German Neo-nazi Violence Escalates with Firebombing of Refugee Hostel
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German Neo-nazi Violence Escalates with Firebombing of Refugee Hostel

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Neo-Nazi violence that began last weekend in the northern German city of Rostock has escalated, culminating in the firebombing Monday night of a hostel for refugees seeking asylum.

About 1,000 right-wing extremists, including many youths, fought police in pitched battle in what was the third consecutive night of neo-Nazi violence.

The firebombing was the culmination of days of strong-arm efforts by the neo-Nazis to penetrate the hostel, despite all police efforts to turn the attackers back.

Earlier on Monday, authorities had removed some 300 asylum-seekers from the hostel, which had been the scene of ongoing neo-Nazi attacks.

The refugees included about 200 Romanian gypsies and 115 Vietnamese. There were some reports that some Vietnamese were still inside when the building was firebombed.

Street battles between the right-wing extremists and more than 1,000 police had gone on since Saturday, continuing into the morning hours after days of seemingly non-stop assault.

The authorities said they were obliged to take action because of concern for the foreigners’ lives.

The escalation of attacks has alarmed all of Germany’s political parties and renewed debate over this country’s attitude toward non-Germans.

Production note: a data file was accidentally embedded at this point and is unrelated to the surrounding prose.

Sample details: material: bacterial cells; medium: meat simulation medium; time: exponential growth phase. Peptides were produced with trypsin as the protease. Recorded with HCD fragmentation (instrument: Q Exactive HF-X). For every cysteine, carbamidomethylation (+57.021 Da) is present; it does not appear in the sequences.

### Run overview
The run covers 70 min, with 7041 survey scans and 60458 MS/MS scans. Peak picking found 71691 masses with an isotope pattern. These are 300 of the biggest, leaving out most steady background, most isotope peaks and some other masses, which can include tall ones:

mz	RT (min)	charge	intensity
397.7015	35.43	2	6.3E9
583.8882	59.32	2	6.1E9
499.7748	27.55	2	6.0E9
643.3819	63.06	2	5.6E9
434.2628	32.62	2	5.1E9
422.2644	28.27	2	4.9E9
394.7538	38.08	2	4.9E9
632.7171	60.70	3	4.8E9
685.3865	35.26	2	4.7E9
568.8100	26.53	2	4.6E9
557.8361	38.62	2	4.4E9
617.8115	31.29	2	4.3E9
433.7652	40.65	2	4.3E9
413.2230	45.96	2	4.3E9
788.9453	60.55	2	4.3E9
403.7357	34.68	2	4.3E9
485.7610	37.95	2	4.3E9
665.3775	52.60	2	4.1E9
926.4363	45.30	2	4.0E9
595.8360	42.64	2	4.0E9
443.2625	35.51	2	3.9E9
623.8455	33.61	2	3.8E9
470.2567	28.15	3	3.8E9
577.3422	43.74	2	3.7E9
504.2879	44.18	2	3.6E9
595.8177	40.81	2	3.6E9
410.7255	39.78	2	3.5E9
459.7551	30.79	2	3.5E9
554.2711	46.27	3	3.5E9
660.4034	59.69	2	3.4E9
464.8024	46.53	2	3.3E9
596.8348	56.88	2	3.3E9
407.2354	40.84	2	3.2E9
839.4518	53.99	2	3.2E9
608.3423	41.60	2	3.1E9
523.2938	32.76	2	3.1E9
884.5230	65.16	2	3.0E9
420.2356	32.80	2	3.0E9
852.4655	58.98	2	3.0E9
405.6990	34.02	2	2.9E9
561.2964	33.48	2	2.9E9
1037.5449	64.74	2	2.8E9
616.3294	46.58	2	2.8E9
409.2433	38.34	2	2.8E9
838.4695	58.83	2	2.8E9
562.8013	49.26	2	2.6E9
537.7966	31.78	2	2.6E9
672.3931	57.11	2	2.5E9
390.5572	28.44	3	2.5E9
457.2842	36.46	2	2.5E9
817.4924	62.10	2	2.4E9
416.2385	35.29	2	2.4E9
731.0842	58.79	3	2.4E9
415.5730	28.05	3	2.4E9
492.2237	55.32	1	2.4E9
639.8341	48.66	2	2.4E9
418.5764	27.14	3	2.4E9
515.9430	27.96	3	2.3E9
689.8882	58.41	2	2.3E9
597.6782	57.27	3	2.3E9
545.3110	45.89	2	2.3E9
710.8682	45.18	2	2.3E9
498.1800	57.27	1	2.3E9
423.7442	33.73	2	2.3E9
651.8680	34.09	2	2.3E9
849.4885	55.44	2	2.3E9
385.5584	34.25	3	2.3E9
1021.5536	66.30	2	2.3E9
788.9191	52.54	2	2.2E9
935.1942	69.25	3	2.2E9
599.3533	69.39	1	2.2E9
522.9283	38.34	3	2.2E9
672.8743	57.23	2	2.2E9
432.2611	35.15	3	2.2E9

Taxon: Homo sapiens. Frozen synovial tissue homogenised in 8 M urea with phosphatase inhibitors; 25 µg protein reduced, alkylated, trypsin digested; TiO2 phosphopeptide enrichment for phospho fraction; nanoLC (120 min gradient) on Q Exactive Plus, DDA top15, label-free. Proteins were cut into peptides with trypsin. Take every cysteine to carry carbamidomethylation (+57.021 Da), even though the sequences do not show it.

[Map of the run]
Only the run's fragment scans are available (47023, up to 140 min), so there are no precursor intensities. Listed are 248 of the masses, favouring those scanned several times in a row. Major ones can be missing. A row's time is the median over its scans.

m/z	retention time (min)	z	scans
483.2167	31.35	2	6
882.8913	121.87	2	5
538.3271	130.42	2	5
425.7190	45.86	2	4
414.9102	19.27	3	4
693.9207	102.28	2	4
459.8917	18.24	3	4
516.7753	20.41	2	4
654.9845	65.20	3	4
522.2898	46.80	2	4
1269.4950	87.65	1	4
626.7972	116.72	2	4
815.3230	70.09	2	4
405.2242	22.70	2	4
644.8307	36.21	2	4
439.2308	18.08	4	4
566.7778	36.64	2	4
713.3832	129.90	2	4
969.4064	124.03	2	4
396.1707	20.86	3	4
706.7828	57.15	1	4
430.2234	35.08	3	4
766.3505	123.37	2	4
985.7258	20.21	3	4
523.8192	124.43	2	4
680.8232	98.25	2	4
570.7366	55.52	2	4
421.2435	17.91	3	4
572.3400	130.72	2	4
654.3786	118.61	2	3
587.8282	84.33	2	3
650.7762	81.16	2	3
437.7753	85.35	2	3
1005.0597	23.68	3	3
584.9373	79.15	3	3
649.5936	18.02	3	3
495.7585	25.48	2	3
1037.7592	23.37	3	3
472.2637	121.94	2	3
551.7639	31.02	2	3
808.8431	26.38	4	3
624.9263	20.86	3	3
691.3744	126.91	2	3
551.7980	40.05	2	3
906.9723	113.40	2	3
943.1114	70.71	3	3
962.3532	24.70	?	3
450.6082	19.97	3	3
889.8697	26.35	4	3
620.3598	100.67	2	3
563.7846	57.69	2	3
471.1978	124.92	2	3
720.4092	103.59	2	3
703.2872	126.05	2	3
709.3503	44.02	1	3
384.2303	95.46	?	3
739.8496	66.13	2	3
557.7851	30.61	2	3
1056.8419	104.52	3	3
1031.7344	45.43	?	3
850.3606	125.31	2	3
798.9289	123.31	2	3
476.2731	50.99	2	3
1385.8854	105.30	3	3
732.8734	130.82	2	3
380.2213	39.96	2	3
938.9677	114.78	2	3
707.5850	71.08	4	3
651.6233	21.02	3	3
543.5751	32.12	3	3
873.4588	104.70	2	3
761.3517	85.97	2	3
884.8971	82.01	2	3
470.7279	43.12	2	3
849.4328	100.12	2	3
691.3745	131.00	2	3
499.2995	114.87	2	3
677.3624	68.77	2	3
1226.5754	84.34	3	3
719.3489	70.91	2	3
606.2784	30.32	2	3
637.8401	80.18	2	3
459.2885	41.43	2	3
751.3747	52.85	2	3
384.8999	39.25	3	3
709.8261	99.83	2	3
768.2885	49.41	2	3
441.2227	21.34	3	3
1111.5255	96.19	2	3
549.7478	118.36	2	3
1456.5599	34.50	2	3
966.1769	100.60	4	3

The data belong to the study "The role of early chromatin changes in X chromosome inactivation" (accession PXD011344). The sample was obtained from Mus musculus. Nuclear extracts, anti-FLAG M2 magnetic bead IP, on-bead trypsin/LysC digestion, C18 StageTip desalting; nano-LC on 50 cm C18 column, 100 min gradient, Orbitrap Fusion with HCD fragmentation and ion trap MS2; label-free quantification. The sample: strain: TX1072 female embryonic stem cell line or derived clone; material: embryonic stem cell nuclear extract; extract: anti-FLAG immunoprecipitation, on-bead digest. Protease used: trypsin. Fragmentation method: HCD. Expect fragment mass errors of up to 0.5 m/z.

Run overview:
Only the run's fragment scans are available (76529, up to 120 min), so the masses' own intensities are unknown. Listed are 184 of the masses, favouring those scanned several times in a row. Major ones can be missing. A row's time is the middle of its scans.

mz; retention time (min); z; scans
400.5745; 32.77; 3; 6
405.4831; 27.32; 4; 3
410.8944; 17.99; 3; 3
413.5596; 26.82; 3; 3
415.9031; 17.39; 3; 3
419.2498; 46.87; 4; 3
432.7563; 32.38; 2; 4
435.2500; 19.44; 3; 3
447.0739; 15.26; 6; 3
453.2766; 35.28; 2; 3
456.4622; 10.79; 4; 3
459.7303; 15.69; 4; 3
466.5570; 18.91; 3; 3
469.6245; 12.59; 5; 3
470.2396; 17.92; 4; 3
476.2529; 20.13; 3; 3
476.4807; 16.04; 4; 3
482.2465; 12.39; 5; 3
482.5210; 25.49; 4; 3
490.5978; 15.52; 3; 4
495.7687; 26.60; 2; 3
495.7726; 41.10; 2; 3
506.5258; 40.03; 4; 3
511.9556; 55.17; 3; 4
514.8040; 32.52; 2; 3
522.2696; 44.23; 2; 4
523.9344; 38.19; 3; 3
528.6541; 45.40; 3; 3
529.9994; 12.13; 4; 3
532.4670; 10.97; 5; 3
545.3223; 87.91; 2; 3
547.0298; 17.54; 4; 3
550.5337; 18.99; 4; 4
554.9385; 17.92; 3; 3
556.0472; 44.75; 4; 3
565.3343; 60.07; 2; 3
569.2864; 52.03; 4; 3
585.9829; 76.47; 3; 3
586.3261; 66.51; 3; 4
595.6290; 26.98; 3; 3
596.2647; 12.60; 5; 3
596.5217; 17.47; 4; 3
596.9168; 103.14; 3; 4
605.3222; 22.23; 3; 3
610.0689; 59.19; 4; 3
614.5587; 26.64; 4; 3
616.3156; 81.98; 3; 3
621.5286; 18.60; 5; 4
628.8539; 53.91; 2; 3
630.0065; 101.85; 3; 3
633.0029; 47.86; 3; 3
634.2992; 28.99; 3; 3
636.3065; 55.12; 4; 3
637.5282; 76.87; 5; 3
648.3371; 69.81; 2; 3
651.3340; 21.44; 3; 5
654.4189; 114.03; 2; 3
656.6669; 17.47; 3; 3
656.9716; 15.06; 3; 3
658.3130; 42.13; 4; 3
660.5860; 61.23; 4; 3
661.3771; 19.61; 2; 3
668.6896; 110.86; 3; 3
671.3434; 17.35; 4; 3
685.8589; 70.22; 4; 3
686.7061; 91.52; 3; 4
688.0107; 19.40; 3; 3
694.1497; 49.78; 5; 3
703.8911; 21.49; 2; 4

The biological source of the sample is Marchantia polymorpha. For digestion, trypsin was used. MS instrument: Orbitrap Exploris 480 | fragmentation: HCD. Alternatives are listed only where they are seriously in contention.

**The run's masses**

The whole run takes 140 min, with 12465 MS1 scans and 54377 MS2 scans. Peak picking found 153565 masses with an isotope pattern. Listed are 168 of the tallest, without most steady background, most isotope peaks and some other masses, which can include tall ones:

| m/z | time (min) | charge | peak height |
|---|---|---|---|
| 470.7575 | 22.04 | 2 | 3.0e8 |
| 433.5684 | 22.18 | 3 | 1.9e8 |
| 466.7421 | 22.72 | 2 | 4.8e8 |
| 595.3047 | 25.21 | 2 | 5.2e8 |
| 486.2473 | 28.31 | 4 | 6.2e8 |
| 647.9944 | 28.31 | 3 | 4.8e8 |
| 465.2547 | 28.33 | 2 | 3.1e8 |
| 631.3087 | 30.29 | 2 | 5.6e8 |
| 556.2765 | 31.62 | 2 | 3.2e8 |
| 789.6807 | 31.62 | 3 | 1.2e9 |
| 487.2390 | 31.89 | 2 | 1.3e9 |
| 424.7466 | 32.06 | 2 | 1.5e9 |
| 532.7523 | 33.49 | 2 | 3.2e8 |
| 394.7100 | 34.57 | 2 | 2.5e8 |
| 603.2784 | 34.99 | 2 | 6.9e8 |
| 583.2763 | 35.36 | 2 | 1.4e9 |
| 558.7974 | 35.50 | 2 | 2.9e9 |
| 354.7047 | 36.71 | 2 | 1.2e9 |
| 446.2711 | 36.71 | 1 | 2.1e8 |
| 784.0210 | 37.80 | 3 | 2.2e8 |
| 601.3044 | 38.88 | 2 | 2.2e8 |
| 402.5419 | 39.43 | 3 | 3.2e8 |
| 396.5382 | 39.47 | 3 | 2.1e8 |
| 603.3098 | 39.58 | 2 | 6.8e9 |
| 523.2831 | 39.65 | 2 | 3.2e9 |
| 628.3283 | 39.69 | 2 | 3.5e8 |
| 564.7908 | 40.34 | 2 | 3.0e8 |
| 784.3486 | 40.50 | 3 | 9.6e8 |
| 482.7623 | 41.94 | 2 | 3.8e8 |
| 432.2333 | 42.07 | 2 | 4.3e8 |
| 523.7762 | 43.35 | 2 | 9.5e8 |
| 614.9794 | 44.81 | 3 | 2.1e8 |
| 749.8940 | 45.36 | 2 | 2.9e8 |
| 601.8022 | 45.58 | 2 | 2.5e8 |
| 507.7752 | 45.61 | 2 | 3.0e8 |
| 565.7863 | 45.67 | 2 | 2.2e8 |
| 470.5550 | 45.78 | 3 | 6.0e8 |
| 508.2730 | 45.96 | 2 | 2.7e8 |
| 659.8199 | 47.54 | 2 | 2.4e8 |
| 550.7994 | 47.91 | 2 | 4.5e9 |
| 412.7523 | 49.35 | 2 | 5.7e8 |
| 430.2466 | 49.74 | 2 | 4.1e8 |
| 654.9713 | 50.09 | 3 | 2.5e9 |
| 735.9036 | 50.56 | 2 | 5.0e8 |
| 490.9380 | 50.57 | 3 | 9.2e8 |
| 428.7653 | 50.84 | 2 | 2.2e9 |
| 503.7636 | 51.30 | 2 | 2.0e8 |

Television stations here ran long clips showing local townspeople hailing the young extremists in their battles with the police as they attempted to penetrate the hostel.

Attackers and local residents alike chanted such slogans as “Germany for the Germans” and “Foreigners out.”

The violence has elicited charges that the federal government is doing nothing to contain the unrest.

Chancellor Helmut Kohl, in his first public statement on the Rostock violence, said Tuesday that attacks on foreigners would be “confronted with the utmost legal firmness and strictness.”

He told German television that it was most important that “we jointly, all democratic parties, make it clear to the world that xenophobia is totally unacceptable” and “a disgrace for our country.”

Many of the inhabitants of Rostock defended their behavior, saying, for example, that the refugees should go back to their countries and that taxpayers’ money should be spent on needy Germans.

About 150 policemen were injured in the three days and nights of unrest in the northern harbor town, which is situated in the area of former East Germany.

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